a tiny tile-based editor (by hazelgrove)

Tylr Alternatives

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NOTE: The number of mentions on this list indicates mentions on common posts plus user suggested alternatives. Hence, a higher number means a better tylr alternative or higher similarity.

tylr reviews and mentions

Posts with mentions or reviews of tylr. We have used some of these posts to build our list of alternatives and similar projects. The last one was on 2023-08-25.
  • Implementing Interactive Languages
    6 projects | news.ycombinator.com | 25 Aug 2023
    Not directly related, but this made me think of something I've been interested in recently - structured editors. Instead of tokenizing text and then parsing to an AST, you effectively edit the AST directly.

    Since the thrust of the post seems to be about the sum of compilation + run time, it's a potentially more efficient alternative to traditional code editing. Here's an example of one in action:


  • Project Mage is an effort to build a power-user environment in Common Lisp
    3 projects | news.ycombinator.com | 17 Jan 2023
    > eco

    The eco article is quite interesting, it's a cool proof-of-concept. I don't know exactly how it compares, but there's also tylr, with an online demo you can check out [1].

    > The example of splitting "Hello world" into a list of words is a pretty bad example;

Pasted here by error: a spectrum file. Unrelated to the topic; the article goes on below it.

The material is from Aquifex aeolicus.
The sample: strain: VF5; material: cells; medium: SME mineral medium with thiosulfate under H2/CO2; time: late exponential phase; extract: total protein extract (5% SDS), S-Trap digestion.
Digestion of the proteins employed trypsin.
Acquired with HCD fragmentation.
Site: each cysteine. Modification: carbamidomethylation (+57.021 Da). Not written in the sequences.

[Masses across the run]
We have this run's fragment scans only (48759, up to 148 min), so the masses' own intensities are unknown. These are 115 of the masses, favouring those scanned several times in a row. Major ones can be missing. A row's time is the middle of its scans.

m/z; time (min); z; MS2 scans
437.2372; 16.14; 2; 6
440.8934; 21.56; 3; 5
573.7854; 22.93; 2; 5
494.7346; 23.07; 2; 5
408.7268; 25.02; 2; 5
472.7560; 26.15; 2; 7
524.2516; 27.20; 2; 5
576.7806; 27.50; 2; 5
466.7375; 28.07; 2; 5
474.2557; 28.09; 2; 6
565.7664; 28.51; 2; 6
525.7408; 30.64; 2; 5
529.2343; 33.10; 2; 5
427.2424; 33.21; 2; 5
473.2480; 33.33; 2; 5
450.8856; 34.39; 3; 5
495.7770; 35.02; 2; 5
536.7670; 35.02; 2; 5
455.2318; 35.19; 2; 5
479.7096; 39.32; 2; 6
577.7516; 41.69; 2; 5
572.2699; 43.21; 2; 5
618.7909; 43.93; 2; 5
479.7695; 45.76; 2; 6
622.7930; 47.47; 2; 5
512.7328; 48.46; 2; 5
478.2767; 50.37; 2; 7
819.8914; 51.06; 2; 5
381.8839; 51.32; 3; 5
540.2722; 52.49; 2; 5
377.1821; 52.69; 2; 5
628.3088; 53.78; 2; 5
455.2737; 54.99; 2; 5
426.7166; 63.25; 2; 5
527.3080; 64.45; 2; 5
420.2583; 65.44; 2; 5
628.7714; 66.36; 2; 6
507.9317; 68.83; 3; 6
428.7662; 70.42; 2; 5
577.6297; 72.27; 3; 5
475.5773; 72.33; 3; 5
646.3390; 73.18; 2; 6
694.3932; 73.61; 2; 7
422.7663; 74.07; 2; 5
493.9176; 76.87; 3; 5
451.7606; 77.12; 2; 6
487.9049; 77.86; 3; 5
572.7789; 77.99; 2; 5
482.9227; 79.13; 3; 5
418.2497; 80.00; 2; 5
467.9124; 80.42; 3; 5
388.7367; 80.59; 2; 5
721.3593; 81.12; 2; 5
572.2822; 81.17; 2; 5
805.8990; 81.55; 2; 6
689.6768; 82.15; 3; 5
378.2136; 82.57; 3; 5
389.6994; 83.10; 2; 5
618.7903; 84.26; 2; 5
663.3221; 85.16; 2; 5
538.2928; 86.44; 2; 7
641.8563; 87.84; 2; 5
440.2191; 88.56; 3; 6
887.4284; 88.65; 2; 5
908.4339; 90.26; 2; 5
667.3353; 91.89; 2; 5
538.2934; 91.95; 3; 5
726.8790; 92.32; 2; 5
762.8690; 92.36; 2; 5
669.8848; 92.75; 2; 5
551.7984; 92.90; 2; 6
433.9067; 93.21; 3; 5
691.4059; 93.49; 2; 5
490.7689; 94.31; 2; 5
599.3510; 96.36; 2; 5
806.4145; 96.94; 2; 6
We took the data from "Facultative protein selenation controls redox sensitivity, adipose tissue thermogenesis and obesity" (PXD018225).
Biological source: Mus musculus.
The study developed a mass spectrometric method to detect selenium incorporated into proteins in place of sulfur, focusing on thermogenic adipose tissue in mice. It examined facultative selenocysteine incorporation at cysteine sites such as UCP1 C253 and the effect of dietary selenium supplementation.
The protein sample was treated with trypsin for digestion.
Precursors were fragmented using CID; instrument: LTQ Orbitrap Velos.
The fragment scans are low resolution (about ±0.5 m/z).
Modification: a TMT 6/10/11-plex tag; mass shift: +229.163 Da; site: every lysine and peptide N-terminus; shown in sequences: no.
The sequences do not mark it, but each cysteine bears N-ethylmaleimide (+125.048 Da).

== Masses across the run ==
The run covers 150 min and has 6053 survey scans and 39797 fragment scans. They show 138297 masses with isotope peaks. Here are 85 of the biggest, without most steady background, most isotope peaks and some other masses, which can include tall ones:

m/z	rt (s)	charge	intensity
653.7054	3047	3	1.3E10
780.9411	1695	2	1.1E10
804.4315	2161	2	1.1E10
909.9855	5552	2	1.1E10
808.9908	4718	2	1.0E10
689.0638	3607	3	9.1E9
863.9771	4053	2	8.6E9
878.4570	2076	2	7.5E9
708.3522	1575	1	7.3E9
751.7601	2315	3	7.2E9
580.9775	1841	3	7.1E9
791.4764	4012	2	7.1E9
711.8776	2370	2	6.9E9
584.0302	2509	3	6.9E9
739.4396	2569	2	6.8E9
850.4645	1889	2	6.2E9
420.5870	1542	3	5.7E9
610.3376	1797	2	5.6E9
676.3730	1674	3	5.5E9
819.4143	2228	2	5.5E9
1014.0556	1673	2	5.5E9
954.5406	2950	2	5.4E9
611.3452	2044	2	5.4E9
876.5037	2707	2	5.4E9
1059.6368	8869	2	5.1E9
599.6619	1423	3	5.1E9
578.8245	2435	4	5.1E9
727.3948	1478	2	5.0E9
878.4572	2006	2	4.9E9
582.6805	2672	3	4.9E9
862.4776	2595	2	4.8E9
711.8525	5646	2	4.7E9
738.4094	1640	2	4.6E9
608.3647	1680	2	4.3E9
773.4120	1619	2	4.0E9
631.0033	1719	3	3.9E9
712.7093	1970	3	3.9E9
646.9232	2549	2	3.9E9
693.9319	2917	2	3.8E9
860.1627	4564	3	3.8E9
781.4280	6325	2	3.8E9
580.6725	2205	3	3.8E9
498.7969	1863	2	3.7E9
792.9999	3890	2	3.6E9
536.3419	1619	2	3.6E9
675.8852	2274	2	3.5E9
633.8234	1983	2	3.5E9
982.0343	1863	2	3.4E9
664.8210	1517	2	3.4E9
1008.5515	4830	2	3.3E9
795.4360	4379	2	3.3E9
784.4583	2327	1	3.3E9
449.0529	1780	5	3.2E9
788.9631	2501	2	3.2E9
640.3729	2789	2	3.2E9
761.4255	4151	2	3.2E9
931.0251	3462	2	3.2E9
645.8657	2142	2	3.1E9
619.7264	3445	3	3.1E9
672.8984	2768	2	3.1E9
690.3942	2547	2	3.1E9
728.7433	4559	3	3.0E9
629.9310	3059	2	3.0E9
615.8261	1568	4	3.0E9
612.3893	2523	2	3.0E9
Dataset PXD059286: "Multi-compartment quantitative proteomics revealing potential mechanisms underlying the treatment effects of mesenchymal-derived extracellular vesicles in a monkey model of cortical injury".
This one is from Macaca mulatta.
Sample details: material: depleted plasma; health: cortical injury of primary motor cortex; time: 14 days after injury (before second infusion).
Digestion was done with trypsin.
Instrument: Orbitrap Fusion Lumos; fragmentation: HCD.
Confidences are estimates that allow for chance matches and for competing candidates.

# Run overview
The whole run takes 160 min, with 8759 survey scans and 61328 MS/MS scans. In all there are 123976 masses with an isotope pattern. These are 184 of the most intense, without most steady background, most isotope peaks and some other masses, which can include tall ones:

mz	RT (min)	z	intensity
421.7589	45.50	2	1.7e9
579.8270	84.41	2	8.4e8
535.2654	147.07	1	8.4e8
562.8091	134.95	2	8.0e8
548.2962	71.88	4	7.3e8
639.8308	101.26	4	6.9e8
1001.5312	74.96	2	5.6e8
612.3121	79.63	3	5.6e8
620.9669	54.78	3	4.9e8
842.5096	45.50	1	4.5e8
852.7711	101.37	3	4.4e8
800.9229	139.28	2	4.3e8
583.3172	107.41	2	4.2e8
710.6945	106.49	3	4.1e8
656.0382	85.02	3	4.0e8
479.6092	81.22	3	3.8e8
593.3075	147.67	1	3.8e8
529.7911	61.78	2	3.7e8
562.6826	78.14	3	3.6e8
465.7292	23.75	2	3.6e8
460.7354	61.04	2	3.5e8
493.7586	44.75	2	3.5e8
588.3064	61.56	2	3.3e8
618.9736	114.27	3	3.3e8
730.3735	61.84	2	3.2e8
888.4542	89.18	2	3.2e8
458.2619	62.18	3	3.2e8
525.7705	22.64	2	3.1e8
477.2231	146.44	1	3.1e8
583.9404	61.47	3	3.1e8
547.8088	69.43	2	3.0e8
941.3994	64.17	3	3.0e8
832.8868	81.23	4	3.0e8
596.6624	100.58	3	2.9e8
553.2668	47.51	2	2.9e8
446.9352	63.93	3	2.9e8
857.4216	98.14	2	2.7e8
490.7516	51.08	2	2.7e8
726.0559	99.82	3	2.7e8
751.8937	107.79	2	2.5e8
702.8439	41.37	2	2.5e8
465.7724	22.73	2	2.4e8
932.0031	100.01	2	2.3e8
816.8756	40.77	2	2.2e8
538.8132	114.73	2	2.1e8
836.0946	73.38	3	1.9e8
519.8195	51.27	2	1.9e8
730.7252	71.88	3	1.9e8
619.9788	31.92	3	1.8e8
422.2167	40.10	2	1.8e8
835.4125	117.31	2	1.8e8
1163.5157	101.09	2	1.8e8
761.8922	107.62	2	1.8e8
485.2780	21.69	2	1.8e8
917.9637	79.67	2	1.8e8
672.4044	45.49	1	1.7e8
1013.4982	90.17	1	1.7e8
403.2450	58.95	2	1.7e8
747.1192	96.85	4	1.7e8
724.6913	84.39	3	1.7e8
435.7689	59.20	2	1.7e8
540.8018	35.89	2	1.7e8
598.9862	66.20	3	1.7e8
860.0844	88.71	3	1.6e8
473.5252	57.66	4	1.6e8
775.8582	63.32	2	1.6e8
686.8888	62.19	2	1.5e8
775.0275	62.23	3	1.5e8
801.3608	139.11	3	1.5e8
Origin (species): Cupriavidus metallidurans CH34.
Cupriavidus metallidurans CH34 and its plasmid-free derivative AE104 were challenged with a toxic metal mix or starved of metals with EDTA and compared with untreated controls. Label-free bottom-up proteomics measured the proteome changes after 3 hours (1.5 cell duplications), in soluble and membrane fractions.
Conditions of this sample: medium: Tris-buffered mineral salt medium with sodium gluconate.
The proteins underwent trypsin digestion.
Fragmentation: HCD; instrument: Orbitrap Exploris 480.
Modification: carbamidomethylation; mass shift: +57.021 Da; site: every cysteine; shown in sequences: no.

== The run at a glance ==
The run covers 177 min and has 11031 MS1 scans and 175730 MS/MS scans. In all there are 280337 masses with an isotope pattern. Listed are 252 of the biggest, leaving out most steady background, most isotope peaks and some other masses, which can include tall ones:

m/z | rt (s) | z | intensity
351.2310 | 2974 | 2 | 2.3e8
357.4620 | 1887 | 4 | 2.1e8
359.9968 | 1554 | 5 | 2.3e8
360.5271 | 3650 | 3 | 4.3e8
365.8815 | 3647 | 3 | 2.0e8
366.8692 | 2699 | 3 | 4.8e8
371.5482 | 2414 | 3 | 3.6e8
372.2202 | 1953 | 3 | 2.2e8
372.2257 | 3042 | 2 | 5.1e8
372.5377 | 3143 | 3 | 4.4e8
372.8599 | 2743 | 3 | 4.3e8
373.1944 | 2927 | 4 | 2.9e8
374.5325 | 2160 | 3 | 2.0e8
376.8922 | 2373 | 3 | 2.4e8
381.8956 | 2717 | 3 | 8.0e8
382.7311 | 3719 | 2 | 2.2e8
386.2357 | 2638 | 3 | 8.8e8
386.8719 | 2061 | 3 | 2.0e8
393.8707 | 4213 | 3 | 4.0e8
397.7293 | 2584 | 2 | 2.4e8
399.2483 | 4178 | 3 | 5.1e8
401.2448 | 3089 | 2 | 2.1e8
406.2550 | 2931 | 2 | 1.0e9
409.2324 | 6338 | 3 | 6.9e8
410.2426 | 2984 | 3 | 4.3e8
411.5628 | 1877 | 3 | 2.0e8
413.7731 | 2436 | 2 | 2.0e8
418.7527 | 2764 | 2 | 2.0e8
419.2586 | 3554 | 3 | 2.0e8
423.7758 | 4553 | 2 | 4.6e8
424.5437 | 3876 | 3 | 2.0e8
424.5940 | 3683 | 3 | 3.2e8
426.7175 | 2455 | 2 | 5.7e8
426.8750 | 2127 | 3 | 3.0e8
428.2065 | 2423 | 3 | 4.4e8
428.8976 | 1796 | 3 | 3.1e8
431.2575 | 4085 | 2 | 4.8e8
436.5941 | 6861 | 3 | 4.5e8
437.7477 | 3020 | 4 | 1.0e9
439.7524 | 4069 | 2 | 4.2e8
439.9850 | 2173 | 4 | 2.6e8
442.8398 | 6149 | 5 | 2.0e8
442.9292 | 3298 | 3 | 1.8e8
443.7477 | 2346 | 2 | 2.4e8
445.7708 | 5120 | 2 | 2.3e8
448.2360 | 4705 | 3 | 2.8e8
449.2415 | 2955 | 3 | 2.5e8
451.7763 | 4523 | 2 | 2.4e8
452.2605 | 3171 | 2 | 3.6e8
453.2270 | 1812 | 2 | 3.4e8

I just wanted to set up some very quick easy-to grasp context with it for the discussion that follows. You are right, of course, the normal editors don't have much trouble with that level of detail. Maybe I will come up with something better later on, though not too complex...

    > I'm currently working on knowledge management, which I think you have to split in different subfields;

    My view on this is that you can't generally predict that, but what you can do instead is let the user compose the structure and features of custom documents, thus creating custom workflows suitable for the task at hand, whatever it may be. I will be generally taking that approach with Kraken.

    > literate programming

    I think computational notebooks take the core idea and make it practical, and I think it's fair to say those are literate programs, albeit without the web-tangle aspect.

    > Again, good luck etc.

    Hey, thanks for the feedback!

    [1] https://tylr.fun/


Basic tylr repo stats
2 months ago

hazelgrove/tylr is an open source project licensed under MIT License which is an OSI approved license.

The primary programming language of tylr is Reason.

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